Denis and his mother had both been arrested during the State of Emergency imposed following the Sharpeville Massacre.   They spent four months in prison.   On his release, Denis was dismissed from his job as an engineer with South African Railways because of his political activism.   In 1963, Denis was served with a stringent banning order, confining him to a particular magisterial district of Cape Town and limiting the number of people that he could meet at any one time.   Denis, of course, worked his way round this banning order and continued with his political work,   He took part, as an instructor, in an MK training camp at Camps Bay, near Cape Town.   He also went to a meeting of MK at the Liliesleaf Farm in Rivonia, near Johannesburg.   It was here that he was arrested with all the MK High Command, except Nelson Mandela who was already in prison.

Esme was detained and held in solitary confinement under the 90 Day Detention Law.   Upon her release she went into exile, taking Hilary and David with her, and came to London where she set up home.   Denis managed to escape his captors, very briefly, but he was re-arrested.   He became one of the accused in the Rivonia Trial alongside Nelson Mandela, Walter Sisulu, Raymond Mhlaba, Walter Sisulu, Ahmed Kathrada, Elias Motsoaledi and Andrew Mlangeni.

The Rivonia Trial was one of the seminal events in the struggle for the freedom of South Africa and, indeed, in the worldwide struggle against racism.   It was the trial at which Nelson Mandela made his famous statement from the dock.   The accused were charged with sabotage, which meant that they were facing the death penalty.   That is why Nelson Mandela ended his statement with the words “I am prepared to die”.   The world was electrified.   This was the year in which Martin Luther King made his “I have a dream” speech.   To have two such powerful statements of anti-racism made so close to each other changed the whole dynamic of the struggle.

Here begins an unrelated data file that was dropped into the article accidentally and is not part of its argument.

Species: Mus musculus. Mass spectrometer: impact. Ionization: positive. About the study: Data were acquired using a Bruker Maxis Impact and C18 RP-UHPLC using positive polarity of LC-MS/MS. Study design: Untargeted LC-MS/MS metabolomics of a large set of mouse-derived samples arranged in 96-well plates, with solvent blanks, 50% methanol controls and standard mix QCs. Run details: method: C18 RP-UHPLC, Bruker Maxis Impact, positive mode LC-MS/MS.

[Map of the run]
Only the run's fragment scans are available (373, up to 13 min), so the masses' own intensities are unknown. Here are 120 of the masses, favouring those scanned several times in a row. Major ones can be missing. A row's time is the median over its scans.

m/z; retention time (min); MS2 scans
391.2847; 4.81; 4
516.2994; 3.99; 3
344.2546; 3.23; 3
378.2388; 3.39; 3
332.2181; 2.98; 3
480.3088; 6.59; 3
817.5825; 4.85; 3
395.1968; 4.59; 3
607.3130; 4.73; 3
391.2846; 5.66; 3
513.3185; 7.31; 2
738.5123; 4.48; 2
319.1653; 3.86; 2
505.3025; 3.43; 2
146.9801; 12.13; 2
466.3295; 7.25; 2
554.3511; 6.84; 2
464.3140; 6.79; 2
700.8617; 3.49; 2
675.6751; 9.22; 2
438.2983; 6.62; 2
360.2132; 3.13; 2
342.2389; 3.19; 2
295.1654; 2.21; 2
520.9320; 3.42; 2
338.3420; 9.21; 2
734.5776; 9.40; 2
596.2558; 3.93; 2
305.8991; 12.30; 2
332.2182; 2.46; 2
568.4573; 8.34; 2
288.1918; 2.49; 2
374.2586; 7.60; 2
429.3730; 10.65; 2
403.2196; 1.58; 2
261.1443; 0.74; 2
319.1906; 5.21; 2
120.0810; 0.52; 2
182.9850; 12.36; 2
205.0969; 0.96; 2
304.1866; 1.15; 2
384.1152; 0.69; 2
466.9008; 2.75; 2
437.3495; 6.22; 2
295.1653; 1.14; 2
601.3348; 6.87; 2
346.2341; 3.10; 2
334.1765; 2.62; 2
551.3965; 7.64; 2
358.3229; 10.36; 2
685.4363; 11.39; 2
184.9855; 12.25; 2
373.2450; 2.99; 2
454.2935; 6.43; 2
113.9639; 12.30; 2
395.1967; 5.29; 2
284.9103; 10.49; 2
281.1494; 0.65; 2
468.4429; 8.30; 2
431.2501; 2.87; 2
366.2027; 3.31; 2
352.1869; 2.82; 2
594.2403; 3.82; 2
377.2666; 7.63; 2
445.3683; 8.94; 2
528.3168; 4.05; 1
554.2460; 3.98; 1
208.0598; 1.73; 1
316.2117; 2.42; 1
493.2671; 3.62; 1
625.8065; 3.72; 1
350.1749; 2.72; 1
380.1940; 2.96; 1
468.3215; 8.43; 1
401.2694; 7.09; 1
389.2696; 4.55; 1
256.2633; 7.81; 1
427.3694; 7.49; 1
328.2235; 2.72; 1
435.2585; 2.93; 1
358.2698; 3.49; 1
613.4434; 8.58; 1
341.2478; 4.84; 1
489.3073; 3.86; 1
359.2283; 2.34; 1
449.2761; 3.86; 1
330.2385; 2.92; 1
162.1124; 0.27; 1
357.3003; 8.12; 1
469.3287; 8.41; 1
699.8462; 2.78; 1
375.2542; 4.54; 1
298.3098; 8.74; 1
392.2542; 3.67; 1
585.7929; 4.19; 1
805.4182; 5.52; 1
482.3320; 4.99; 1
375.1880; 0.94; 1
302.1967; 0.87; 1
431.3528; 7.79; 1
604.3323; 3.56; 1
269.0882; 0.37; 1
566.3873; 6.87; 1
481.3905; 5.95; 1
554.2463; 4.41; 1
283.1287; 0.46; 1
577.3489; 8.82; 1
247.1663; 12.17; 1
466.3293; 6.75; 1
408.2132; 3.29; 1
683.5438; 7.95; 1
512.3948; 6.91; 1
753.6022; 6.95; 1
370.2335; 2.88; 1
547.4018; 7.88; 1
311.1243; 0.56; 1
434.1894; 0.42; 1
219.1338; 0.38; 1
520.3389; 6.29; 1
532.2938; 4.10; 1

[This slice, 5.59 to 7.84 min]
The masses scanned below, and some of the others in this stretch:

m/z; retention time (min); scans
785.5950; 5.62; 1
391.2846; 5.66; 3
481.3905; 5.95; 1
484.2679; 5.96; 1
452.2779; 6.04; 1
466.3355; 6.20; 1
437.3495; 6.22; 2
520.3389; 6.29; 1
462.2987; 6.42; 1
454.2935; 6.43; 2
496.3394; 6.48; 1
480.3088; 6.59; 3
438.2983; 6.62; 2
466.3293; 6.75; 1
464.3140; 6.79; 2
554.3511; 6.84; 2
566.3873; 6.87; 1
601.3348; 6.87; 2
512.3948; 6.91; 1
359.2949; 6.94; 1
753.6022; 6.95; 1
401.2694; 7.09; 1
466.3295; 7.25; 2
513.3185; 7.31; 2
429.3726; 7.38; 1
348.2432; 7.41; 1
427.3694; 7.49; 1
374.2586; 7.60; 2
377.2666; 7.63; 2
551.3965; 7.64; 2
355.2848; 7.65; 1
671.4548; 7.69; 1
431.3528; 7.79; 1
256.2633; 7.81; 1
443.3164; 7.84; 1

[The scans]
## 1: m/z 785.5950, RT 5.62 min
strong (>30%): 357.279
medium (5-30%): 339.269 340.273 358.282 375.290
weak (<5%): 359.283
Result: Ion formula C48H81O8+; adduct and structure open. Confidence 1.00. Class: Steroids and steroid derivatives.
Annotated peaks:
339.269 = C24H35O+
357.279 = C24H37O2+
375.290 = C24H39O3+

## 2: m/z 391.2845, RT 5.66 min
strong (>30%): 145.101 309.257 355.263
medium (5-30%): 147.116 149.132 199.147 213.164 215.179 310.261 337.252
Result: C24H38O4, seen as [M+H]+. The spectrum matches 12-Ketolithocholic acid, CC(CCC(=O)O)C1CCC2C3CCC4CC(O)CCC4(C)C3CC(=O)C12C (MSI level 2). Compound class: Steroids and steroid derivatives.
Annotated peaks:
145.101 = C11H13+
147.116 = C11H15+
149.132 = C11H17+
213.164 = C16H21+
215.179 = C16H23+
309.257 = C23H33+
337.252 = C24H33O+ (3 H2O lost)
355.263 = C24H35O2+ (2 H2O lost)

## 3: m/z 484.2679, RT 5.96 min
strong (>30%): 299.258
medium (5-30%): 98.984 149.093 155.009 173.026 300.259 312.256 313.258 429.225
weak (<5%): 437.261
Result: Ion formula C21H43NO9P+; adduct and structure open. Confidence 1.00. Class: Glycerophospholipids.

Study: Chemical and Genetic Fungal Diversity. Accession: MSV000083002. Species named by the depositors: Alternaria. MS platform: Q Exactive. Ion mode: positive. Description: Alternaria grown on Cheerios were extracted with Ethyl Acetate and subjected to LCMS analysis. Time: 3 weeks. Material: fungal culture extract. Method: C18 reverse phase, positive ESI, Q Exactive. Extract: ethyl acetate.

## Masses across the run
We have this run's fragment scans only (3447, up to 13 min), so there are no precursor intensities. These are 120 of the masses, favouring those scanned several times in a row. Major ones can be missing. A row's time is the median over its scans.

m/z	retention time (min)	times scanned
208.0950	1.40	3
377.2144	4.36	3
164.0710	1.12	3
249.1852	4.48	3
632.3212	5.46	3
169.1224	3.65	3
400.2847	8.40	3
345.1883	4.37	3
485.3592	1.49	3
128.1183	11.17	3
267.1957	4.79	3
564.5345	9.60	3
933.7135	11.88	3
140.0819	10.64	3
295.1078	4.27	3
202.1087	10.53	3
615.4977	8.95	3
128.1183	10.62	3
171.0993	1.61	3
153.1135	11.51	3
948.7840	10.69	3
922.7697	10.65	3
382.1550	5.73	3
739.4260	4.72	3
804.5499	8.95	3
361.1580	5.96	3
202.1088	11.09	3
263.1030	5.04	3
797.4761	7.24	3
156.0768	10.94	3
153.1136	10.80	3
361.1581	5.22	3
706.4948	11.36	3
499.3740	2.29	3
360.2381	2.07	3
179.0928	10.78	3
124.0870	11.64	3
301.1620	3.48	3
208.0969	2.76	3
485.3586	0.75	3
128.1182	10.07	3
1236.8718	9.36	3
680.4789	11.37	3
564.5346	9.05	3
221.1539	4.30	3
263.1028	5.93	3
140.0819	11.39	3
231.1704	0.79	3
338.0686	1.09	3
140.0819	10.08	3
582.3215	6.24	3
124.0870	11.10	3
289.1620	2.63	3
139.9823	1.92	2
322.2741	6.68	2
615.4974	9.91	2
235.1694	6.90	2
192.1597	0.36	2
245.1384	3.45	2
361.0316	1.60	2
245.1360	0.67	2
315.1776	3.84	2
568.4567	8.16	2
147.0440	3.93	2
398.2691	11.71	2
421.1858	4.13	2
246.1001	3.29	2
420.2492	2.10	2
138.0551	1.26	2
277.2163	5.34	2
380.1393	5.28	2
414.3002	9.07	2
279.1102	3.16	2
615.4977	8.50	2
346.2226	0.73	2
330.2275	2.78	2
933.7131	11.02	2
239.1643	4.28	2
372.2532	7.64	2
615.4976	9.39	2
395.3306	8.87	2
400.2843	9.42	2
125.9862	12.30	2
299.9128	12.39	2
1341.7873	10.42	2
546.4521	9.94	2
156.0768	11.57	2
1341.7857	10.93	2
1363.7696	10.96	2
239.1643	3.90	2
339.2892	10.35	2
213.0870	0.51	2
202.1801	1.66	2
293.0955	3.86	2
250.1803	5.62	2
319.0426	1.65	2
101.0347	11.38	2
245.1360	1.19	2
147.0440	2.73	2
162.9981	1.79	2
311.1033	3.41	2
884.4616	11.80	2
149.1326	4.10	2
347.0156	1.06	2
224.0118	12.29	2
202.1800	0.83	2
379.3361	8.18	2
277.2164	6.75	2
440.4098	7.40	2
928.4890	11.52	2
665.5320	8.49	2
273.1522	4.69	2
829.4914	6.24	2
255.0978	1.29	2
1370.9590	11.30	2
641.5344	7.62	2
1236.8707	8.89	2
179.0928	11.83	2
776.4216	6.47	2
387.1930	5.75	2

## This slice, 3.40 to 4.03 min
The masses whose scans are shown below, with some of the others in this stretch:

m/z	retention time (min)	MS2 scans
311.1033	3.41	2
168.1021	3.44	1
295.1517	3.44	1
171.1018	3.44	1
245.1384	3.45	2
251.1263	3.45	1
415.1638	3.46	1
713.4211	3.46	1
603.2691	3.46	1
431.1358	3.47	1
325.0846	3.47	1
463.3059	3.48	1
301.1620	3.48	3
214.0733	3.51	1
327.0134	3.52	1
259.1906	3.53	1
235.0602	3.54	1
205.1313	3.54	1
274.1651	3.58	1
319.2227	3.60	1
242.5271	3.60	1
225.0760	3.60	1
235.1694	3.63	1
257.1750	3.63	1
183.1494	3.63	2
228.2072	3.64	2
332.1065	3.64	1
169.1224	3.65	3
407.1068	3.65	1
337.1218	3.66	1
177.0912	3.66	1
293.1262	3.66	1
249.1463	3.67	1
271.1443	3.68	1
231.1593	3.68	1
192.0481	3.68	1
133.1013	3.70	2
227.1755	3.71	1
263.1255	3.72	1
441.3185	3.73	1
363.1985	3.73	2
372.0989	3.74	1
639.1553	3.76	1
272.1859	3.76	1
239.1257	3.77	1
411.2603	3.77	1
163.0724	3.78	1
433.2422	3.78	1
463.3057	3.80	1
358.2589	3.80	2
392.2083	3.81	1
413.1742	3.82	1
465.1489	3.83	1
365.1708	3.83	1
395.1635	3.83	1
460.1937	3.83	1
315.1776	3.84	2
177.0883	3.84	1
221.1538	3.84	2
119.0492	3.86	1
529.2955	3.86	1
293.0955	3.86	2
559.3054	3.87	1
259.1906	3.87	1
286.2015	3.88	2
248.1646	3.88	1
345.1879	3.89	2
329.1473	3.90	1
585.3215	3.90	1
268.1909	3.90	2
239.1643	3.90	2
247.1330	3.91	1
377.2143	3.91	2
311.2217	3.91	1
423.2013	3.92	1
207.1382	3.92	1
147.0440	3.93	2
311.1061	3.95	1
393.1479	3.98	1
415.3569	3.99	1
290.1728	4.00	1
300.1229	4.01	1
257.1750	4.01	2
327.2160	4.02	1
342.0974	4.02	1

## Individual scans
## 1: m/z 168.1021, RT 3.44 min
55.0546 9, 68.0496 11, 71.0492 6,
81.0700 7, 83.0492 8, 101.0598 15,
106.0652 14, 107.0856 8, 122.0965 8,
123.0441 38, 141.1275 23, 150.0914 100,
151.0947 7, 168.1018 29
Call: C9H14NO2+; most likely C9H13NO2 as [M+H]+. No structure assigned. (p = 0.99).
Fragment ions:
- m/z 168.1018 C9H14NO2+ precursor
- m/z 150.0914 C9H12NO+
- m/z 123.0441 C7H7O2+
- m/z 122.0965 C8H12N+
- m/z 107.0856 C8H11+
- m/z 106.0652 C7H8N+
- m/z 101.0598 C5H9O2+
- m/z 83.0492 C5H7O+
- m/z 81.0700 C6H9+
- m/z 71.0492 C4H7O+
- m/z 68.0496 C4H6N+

The trial lasted from June 1963 to October 1964 in the Pretoria Supreme Court.   Denis Goldberg was Accused No 3.   The charges were laid under the Sabotage Act and the Suppression of Communism Act.  The accused were charged with “campaigning to overthrow the Government by violent revolution and for assisting an armed invasion of the country by foreign troops”.   The charge sheet contained 193 acts of sabotage allegedly carried out by MK, and by persons recruited by the accused in their capacity as members of the MK High Command.